fgc


-----Original Message-----
From: community_garden-admin@mallorn.com 
[mailto:community_garden-admin@mallorn.com]On Behalf Of Garth Taylor
Sent: Tuesday, February 14, 2006 10:56 AM
To: community_garden@mallorn.com 
Subject: [cg] Barrels to store rainwater for greenhouse gardening


Does anyone have advice on the best type of barrel to use to capture
rainwater from the roof, bring it inside a greenhouse, and use it to
water
fruits and vegetables. I have been using 55-gallon blue plastic barrels
that
were once used for some kind of food transport.

 

I like the barrels because they are easy to work with - I can use PVC
materials to install spigots and overflow drains; and because they are
low
cost.

 

But someone told me there is a risk of leakage from the plastic into
the
water where there is a high temperature. Has anyone heard about this
problem? How high does the temperature have to be? Are we talking about
the
temperature of the water in the barrel (which is always pretty low
because
it is a heat/cold sink), or the temperature of the air?

 

What would be a better system?

 

Also, where can I get more of these blue barrels?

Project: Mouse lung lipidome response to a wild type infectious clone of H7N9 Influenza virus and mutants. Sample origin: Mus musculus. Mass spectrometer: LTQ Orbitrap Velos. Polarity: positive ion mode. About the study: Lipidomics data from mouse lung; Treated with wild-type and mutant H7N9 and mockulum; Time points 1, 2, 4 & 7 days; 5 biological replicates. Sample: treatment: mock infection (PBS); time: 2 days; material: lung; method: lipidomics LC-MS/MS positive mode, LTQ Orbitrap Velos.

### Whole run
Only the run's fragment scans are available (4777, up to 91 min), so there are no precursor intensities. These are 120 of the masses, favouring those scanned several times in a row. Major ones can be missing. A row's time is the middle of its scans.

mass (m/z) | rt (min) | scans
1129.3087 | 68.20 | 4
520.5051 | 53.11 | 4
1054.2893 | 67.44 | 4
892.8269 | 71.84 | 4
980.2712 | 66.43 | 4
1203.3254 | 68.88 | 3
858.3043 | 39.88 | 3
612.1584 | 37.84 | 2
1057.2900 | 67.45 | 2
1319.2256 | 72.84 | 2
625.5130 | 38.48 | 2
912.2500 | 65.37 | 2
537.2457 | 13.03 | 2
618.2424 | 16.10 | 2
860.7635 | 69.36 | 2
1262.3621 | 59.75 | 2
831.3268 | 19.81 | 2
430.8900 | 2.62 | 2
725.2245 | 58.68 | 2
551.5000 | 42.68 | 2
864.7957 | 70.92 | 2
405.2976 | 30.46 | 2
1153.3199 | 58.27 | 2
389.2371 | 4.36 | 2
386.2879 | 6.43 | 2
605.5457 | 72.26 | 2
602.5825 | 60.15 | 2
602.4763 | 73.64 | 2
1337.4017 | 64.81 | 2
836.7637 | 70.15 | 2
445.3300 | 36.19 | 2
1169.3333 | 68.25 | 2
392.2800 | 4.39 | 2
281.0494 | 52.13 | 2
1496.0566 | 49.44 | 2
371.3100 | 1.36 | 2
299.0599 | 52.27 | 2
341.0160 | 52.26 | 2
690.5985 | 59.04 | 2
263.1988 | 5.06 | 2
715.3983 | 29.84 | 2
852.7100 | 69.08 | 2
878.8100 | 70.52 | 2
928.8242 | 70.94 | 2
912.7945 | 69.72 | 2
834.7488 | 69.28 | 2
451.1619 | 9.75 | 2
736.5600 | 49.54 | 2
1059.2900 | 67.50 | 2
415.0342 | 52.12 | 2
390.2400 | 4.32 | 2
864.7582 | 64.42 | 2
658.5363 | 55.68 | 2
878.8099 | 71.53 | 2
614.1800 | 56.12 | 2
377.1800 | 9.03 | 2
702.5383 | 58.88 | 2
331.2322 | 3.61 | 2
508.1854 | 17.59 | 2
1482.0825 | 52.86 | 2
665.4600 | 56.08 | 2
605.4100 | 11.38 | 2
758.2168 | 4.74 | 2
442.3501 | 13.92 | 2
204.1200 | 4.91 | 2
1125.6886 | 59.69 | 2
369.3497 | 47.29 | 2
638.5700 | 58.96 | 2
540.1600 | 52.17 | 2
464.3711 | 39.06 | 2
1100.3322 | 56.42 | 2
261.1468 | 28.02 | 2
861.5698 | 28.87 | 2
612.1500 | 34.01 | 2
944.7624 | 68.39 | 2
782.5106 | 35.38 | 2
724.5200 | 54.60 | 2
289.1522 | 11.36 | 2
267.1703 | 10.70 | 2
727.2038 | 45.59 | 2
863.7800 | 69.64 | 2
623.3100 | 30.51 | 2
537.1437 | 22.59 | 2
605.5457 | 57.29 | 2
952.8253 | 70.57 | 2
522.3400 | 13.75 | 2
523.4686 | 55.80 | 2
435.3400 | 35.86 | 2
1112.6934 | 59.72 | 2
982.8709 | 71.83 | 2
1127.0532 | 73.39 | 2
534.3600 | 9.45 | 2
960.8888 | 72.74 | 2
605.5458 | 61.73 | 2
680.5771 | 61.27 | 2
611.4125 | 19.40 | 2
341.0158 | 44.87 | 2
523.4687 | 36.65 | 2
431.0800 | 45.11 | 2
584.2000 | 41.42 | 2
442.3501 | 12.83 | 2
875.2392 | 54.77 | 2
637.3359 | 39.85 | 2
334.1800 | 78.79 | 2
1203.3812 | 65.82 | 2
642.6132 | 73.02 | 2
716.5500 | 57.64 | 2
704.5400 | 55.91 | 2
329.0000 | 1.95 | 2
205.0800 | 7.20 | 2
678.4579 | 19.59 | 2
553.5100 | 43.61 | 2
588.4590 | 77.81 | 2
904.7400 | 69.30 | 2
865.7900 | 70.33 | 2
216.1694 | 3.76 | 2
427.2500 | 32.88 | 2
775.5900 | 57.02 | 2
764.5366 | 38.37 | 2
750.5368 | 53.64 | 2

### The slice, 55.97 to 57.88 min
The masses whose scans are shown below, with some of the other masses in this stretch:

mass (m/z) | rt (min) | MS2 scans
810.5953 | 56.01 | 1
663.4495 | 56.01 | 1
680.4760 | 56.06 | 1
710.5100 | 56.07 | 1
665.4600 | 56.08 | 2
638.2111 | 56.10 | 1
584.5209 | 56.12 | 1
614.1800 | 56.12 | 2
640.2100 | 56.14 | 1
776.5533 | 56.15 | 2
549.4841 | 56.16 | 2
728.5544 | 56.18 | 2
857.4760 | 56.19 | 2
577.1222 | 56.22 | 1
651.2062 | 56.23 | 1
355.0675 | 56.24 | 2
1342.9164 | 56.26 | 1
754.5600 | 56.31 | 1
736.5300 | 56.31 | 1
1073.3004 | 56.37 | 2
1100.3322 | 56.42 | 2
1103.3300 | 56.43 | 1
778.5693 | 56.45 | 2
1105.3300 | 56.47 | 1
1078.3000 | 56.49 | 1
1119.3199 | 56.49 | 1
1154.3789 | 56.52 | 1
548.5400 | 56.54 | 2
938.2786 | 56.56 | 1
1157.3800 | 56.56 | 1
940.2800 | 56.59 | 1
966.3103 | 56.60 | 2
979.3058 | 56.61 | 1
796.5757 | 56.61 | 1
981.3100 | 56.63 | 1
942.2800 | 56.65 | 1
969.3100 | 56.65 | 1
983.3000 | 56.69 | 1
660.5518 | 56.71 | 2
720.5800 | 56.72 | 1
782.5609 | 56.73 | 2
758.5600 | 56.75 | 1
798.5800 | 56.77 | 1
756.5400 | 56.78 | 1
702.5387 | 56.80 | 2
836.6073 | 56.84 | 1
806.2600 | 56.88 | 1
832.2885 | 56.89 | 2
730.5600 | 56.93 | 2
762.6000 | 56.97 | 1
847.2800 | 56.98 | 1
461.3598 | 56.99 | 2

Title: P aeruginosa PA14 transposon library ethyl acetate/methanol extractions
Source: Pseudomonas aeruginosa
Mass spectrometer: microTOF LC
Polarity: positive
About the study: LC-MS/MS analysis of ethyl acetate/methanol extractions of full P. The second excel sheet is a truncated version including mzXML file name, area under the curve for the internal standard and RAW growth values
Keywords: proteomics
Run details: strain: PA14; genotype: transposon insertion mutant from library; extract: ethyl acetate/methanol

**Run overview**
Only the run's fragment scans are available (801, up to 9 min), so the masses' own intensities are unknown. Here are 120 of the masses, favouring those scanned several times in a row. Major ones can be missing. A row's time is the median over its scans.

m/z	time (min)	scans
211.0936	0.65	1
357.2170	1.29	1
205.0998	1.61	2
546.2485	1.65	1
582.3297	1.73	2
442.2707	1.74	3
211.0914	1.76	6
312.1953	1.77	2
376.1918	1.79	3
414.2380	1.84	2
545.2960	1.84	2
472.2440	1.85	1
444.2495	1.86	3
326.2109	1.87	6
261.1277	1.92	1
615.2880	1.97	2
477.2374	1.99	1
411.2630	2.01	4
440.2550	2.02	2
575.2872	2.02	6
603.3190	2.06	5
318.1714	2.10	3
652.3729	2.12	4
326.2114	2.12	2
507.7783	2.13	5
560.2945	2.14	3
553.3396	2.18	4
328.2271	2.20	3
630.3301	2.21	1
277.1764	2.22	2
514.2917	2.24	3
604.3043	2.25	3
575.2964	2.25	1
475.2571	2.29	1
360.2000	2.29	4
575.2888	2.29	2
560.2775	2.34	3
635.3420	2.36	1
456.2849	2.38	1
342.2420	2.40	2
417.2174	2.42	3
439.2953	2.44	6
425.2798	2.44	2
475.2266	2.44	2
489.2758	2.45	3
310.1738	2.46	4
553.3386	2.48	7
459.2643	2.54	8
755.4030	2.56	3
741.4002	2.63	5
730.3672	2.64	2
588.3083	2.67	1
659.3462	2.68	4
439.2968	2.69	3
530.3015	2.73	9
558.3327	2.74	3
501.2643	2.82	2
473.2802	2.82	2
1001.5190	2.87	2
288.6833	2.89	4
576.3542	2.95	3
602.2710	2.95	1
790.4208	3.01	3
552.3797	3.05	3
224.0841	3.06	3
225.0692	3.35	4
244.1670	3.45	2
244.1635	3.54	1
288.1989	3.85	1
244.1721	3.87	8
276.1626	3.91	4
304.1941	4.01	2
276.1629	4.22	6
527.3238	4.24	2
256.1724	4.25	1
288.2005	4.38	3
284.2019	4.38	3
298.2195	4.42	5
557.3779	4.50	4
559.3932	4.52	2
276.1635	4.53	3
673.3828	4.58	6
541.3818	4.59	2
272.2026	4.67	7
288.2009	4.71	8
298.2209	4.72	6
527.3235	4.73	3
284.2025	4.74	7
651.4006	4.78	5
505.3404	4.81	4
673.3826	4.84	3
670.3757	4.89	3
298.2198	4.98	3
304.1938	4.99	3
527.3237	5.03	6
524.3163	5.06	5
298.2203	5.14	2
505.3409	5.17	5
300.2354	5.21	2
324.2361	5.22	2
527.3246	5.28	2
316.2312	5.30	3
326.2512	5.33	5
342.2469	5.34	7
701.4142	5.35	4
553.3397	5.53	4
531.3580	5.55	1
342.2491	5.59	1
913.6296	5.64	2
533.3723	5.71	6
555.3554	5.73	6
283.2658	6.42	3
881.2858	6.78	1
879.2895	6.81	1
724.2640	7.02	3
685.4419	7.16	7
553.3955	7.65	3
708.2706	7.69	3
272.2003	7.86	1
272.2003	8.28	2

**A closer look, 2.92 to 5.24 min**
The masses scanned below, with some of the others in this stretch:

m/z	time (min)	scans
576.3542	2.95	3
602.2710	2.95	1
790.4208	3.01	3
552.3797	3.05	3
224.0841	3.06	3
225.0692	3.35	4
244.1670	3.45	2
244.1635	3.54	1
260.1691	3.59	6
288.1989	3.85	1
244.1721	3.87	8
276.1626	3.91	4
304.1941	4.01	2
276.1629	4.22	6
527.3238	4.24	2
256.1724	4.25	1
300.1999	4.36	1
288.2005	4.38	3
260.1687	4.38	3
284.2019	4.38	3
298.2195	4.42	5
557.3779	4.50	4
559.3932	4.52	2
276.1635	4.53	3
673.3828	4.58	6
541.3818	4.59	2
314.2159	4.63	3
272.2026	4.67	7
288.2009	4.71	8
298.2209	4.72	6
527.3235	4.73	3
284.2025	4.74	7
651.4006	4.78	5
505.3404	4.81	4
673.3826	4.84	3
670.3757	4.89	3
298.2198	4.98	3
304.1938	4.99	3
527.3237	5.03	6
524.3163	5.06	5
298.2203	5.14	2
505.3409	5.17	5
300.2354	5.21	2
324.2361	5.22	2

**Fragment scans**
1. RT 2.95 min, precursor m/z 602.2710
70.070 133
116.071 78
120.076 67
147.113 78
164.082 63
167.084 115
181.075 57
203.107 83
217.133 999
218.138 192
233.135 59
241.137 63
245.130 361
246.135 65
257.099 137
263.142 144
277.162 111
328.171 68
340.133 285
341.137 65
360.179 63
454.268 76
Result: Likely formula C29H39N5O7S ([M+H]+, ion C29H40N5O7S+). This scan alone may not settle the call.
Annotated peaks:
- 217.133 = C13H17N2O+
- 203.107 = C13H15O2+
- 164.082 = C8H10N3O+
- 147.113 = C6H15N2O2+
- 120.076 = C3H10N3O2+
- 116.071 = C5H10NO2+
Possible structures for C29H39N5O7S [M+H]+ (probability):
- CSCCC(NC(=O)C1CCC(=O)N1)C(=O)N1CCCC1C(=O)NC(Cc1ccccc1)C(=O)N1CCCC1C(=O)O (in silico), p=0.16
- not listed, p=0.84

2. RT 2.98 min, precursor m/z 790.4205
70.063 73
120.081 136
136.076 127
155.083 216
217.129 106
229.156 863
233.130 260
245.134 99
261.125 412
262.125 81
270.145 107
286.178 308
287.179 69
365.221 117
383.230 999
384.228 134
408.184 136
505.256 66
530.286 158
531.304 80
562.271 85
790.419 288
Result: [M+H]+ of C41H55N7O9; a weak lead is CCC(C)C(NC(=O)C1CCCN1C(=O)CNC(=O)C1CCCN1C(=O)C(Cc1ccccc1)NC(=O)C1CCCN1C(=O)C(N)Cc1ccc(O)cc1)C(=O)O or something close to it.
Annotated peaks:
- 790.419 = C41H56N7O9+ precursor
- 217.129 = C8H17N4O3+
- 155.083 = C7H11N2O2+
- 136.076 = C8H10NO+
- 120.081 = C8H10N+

Thanks,

 

=Garth Taylor

Chicago / Southwest Michigan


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______________________________________________________
The American Community Gardening Association listserve is only one of
ACGA's 
services to community gardeners. To learn more about the ACGA and to
find out 
how to join, please go to http://www.communitygarden.org 


To post an e-mail to the list:  community_garden@mallorn.com 

To subscribe, unsubscribe or change your subscription: 
https://secure.mallorn.com/mailman/listinfo/community_garden 


______________________________________________________
The American Community Gardening Association listserve is only one of
ACGA's services to community gardeners. To learn more about the ACGA and
to find out how to join, please go to http://www.communitygarden.org 


To post an e-mail to the list:  community_garden@mallorn.com 

To subscribe, unsubscribe or change your subscription: 
https://secure.mallorn.com/mailman/listinfo/community_garden


______________________________________________________
The American Community Gardening Association listserve is only one of ACGA's services to community gardeners. To learn more about the ACGA and to find out how to join, please go to http://www.communitygarden.org


To post an e-mail to the list:  community_garden@mallorn.com

To subscribe, unsubscribe or change your subscription:  https://secure.mallorn.com/mailman/listinfo/community_garden